The 10 Best Francis Ford Coppola movies
Raja Sen lists his favourite Francis Ford Coppola movies, on the filmmaker's 75th birthday.
It’s hard to rank a true master.
Francis Ford Coppola turns 75 today, April 7, and his extraordinary filmmaking legacy is one to cherish.
We all have our favourites, and here are my top 10 picks from his cinematic vineyard:
10. The Cotton Club
Ostensibly just another film about a jazz singer in the 1930s, this film, complete with gangsters and much, much dramatic tension, is a more riveting watch than the genre often provides.
The period detailing is sumptuous and Coppola’s storytelling is characteristically solid.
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Image: Richard Gere and Diane Lane in The Cotton Club
9. Bram Stoker's Dracula
Leaving aside Keanu Reeves as Jonathan Harker (and assuming he was cast for all the acting range of a wooden stake), this staggeringly gothic take on the original text holds many a joy, not least the wonderful art direction and Gary Oldman’s haunting performance as Count Dracula.
Image: Winona Ryder and Gary Oldman in Bram Stoker's Dracula
8. Tucker: The Man And His Dream
A wonderfully structured biopic that, in many ways, influenced the very form of the biopic narrative -- there are many Tucker echoes in Martin Scorsese’s The Aviator, for example -- this Coppola film tells the story of Preston Tucker and his uphill battle to build and market his own car.
Jeff Bridges is terrific as Tucker, and while Coppola might consider this 'feel-good movie' somewhat minor, it remains a very pleasing film.
Image: Jeff Bridges in Tucker: The Man And His Dream
7. Peggy Sue Got Married
Another genre-tweaking film, this take on the high-school reunion stars Kathleen Turner in a career-best performance as a woman going to her 25th reunion with her daughter for company.
Turner is excellent and the film -- with early roles by a very young Jim Carrey, Helen Hunt and, most memorably, Coppola’s nephew Nicolas Cage -- often provides a quirky, Coen-influencing kinda whimsy.
Image: Nicolas Cage and Kathleen Turner in Peggy Sue Got Married
6. The Outsiders
Coppola didn’t consider teenage angst his forte but a schoolteacher from California wrote to him regarding an SE Hinton novel her students loved, and urged him to make it into a movie.
The result is a wonderfully engaging film with a stunning cast of youngsters -- Matt Dillon, Emilio Estevez, Rob Lowe, Tom Cruise -- and a film with more grit that teenaged-movies were usually given.
Image: Tom Cruise, Rob Lowe, C Thomas Howell, Ralph Macchio, Matt Dillon, Emilio Estevez, Patrick Swayze in The Outsiders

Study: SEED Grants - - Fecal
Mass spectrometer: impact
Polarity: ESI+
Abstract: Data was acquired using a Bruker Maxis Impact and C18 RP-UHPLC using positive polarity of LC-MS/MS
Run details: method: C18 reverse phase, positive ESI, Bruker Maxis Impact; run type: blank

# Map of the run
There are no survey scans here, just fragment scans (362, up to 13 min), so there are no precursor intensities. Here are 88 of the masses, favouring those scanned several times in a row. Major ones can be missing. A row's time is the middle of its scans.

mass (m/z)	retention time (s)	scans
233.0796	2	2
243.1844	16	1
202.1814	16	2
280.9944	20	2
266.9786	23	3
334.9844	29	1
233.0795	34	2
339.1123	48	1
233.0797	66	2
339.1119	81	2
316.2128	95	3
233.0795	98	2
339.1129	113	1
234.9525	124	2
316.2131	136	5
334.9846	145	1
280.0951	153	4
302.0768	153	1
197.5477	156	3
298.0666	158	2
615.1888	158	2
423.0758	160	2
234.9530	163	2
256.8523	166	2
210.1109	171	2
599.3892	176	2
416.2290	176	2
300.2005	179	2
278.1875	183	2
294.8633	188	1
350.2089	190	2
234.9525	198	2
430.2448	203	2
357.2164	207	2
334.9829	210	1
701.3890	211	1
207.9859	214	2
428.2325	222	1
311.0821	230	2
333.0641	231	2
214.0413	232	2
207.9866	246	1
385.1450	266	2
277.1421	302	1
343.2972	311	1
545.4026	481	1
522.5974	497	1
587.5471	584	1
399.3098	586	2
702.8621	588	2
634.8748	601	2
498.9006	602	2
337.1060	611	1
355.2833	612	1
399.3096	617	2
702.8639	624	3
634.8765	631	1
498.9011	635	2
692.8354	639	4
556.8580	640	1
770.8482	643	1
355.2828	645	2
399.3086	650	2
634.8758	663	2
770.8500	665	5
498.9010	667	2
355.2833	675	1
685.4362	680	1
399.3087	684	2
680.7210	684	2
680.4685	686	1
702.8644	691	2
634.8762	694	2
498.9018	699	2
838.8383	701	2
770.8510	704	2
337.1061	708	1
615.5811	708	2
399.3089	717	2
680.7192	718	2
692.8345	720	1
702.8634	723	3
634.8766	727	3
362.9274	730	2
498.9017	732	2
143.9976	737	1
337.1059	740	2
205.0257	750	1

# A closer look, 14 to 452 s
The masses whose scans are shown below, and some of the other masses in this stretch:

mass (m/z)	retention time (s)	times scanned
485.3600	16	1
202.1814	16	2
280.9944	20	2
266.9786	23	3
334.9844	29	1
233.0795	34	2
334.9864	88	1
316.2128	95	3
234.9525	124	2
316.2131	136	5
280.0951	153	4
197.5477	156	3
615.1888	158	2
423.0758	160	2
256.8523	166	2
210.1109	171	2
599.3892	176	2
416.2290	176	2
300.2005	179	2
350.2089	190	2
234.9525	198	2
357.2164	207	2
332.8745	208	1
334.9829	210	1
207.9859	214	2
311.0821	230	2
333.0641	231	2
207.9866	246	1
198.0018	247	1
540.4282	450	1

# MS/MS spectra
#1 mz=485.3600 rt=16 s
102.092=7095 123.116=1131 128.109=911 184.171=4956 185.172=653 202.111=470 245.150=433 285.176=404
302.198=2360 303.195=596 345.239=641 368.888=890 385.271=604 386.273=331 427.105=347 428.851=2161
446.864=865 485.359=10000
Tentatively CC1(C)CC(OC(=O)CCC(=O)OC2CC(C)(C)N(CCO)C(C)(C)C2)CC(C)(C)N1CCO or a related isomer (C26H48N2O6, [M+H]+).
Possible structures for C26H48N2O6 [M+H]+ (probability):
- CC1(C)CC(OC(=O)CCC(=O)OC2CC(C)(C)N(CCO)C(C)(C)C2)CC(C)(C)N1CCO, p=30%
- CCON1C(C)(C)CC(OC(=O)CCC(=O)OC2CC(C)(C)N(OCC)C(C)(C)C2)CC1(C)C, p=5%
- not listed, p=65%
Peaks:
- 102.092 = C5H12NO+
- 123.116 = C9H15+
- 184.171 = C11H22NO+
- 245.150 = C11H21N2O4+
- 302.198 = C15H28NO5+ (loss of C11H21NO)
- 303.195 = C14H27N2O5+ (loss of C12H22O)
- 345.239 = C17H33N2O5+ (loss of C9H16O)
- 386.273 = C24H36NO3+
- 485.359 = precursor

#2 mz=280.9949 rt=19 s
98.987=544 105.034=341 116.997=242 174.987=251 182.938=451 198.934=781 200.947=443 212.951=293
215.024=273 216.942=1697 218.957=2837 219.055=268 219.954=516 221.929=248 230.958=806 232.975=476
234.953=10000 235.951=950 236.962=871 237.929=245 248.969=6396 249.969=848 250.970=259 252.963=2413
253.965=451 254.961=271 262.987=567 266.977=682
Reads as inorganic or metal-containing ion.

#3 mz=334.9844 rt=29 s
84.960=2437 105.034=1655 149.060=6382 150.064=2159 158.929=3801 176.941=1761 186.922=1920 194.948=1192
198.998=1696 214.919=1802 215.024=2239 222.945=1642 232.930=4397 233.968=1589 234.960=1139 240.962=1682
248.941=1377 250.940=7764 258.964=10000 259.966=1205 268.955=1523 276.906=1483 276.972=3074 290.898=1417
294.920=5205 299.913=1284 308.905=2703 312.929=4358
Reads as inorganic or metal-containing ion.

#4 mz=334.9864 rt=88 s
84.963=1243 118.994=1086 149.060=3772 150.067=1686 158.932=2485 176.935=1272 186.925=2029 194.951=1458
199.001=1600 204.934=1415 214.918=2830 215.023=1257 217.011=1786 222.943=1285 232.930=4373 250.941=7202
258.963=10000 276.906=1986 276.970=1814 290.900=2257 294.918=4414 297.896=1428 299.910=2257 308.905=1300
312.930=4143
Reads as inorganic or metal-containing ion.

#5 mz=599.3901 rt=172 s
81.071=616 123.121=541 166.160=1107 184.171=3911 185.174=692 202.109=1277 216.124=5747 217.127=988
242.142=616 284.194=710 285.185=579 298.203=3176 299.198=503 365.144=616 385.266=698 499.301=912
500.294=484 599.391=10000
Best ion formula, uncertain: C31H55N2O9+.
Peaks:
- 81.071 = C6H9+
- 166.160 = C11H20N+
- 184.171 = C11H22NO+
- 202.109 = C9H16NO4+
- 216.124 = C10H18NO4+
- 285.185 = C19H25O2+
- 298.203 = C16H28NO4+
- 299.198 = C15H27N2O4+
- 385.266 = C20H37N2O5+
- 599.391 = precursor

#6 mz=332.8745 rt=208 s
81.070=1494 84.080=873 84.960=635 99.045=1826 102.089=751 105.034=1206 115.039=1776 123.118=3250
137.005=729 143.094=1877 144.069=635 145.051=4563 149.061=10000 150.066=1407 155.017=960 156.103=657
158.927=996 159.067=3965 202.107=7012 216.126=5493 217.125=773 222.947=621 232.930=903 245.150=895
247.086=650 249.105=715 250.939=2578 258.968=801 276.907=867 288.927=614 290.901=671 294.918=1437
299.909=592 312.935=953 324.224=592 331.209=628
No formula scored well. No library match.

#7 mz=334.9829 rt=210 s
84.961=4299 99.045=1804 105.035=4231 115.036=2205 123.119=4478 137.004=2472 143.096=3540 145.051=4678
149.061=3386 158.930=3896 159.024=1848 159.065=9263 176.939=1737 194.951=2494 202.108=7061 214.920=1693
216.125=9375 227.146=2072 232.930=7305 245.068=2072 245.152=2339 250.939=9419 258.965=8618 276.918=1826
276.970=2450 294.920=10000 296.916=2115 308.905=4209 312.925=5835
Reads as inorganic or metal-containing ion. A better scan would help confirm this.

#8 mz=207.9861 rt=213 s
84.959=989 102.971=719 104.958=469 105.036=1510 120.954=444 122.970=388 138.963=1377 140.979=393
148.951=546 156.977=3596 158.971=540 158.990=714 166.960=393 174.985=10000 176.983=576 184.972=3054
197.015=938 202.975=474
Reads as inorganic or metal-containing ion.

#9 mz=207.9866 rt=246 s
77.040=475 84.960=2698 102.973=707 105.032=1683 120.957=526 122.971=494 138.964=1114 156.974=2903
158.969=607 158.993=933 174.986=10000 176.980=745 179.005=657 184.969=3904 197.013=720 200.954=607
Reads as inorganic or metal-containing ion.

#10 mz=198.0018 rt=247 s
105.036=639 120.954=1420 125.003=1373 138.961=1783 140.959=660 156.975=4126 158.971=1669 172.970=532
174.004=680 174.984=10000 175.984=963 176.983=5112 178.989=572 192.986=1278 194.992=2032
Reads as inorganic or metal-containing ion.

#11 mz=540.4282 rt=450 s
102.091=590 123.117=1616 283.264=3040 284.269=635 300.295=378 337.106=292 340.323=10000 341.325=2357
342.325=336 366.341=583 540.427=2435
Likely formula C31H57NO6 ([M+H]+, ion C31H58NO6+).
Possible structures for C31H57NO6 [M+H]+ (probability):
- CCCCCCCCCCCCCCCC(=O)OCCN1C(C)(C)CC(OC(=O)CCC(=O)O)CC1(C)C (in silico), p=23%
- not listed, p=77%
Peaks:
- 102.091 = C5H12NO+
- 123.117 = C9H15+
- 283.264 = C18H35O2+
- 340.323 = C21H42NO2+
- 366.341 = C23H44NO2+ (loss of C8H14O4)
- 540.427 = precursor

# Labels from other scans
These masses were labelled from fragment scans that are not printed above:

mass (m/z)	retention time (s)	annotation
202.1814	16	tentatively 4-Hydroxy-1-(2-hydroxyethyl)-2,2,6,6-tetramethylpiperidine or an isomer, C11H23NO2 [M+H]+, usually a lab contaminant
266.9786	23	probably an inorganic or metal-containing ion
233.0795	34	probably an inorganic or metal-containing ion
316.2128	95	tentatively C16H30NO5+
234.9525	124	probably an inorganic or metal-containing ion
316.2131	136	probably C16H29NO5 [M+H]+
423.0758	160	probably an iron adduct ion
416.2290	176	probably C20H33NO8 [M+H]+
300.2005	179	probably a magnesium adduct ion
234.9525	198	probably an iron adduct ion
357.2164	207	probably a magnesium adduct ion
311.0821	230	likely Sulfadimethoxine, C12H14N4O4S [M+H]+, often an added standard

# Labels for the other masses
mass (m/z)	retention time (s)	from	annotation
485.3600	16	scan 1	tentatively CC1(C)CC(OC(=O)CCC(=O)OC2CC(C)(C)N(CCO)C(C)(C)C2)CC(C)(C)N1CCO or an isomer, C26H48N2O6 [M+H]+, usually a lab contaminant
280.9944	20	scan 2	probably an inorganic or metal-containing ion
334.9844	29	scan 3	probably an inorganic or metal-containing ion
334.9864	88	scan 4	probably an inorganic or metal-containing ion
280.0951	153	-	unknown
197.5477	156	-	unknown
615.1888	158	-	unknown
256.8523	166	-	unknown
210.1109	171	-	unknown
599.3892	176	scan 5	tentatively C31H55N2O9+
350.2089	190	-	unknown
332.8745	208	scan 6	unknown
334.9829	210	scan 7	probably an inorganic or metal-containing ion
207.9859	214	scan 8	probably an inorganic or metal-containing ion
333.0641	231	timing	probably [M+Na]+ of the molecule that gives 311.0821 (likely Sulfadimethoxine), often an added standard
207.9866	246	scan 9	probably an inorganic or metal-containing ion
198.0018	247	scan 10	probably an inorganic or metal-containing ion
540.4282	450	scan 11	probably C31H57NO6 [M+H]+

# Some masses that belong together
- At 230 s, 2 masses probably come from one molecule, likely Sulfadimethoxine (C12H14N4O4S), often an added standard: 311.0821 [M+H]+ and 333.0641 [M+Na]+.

5. The Rainmaker
One might not have imagined a truly good film to come out of a John Grisham novel, but Coppola’s exquisite mastery of the form ensures that this strong underdog story is always affecting and never cloying.
Coppola imbues the film with nuance and lovely little details, and the great ensemble cast is consistently in form.
Image: Matt Damon in The Rainmaker
4. Apocalypse Now
Filled with immortal imagery, performances and dialogue, Apocalypse Now, in both original and recut (redux) editions, remains a psychologically searing and intense war film whose horrors go far beyond Vietnam, or any one war.
It is a striking film, with Marlon Brando, Rubert Duvall, Martin Sheen and the Eliot-quoting Dennis Hopper, all at the height of their powers, and yet another example of Coppola throwing out the rulebook.
Image: Martin Sheen in Apocalypse Now
3. The Conversation
A devastatingly intelligent thriller, this Coppola gem is a study in structure and formalism.
Gene Hackman stars as an increasingly paranoid surveillance expert, and the film -- which Coppola has called a homage to Michelangelo Antonioni’s Blowup -- was so damned clever it foreshadowed Watergate.
Image: Gene Hackman in The Conversation
2. The Godfather Part II
The first film to use the words 'Part II' in its title, this was a film that redefined every bit of conventional wisdom.
In the most enthralling origin saga of them all, Coppola treated us to Don Corleone’s youth and rise through the rungs of power in a gorgeously cinematic and immaculately acted film.
Robert De Niro shone brighter even than Marlon Brando in the original, and the film’s parallel-timeline narrative is so compelling it still leaves us breathless.
Image: Robert De Niro in The Godfather Part II
1. The Godfather
What can be said about this great film that we haven’t said already?
The cart of oranges, the kicked-in fire hydrant, the cat, the piano wire, the reluctance, the Thunderbolt, the wedding, the over-endowed, the feeble, the slap, the restaurant, the liar, the counsellor, the wife, the cannoli, the offer.
Every single bit of The Godfather is immortal. As it should be.
Image: Marlon Brando (right) in The Godfather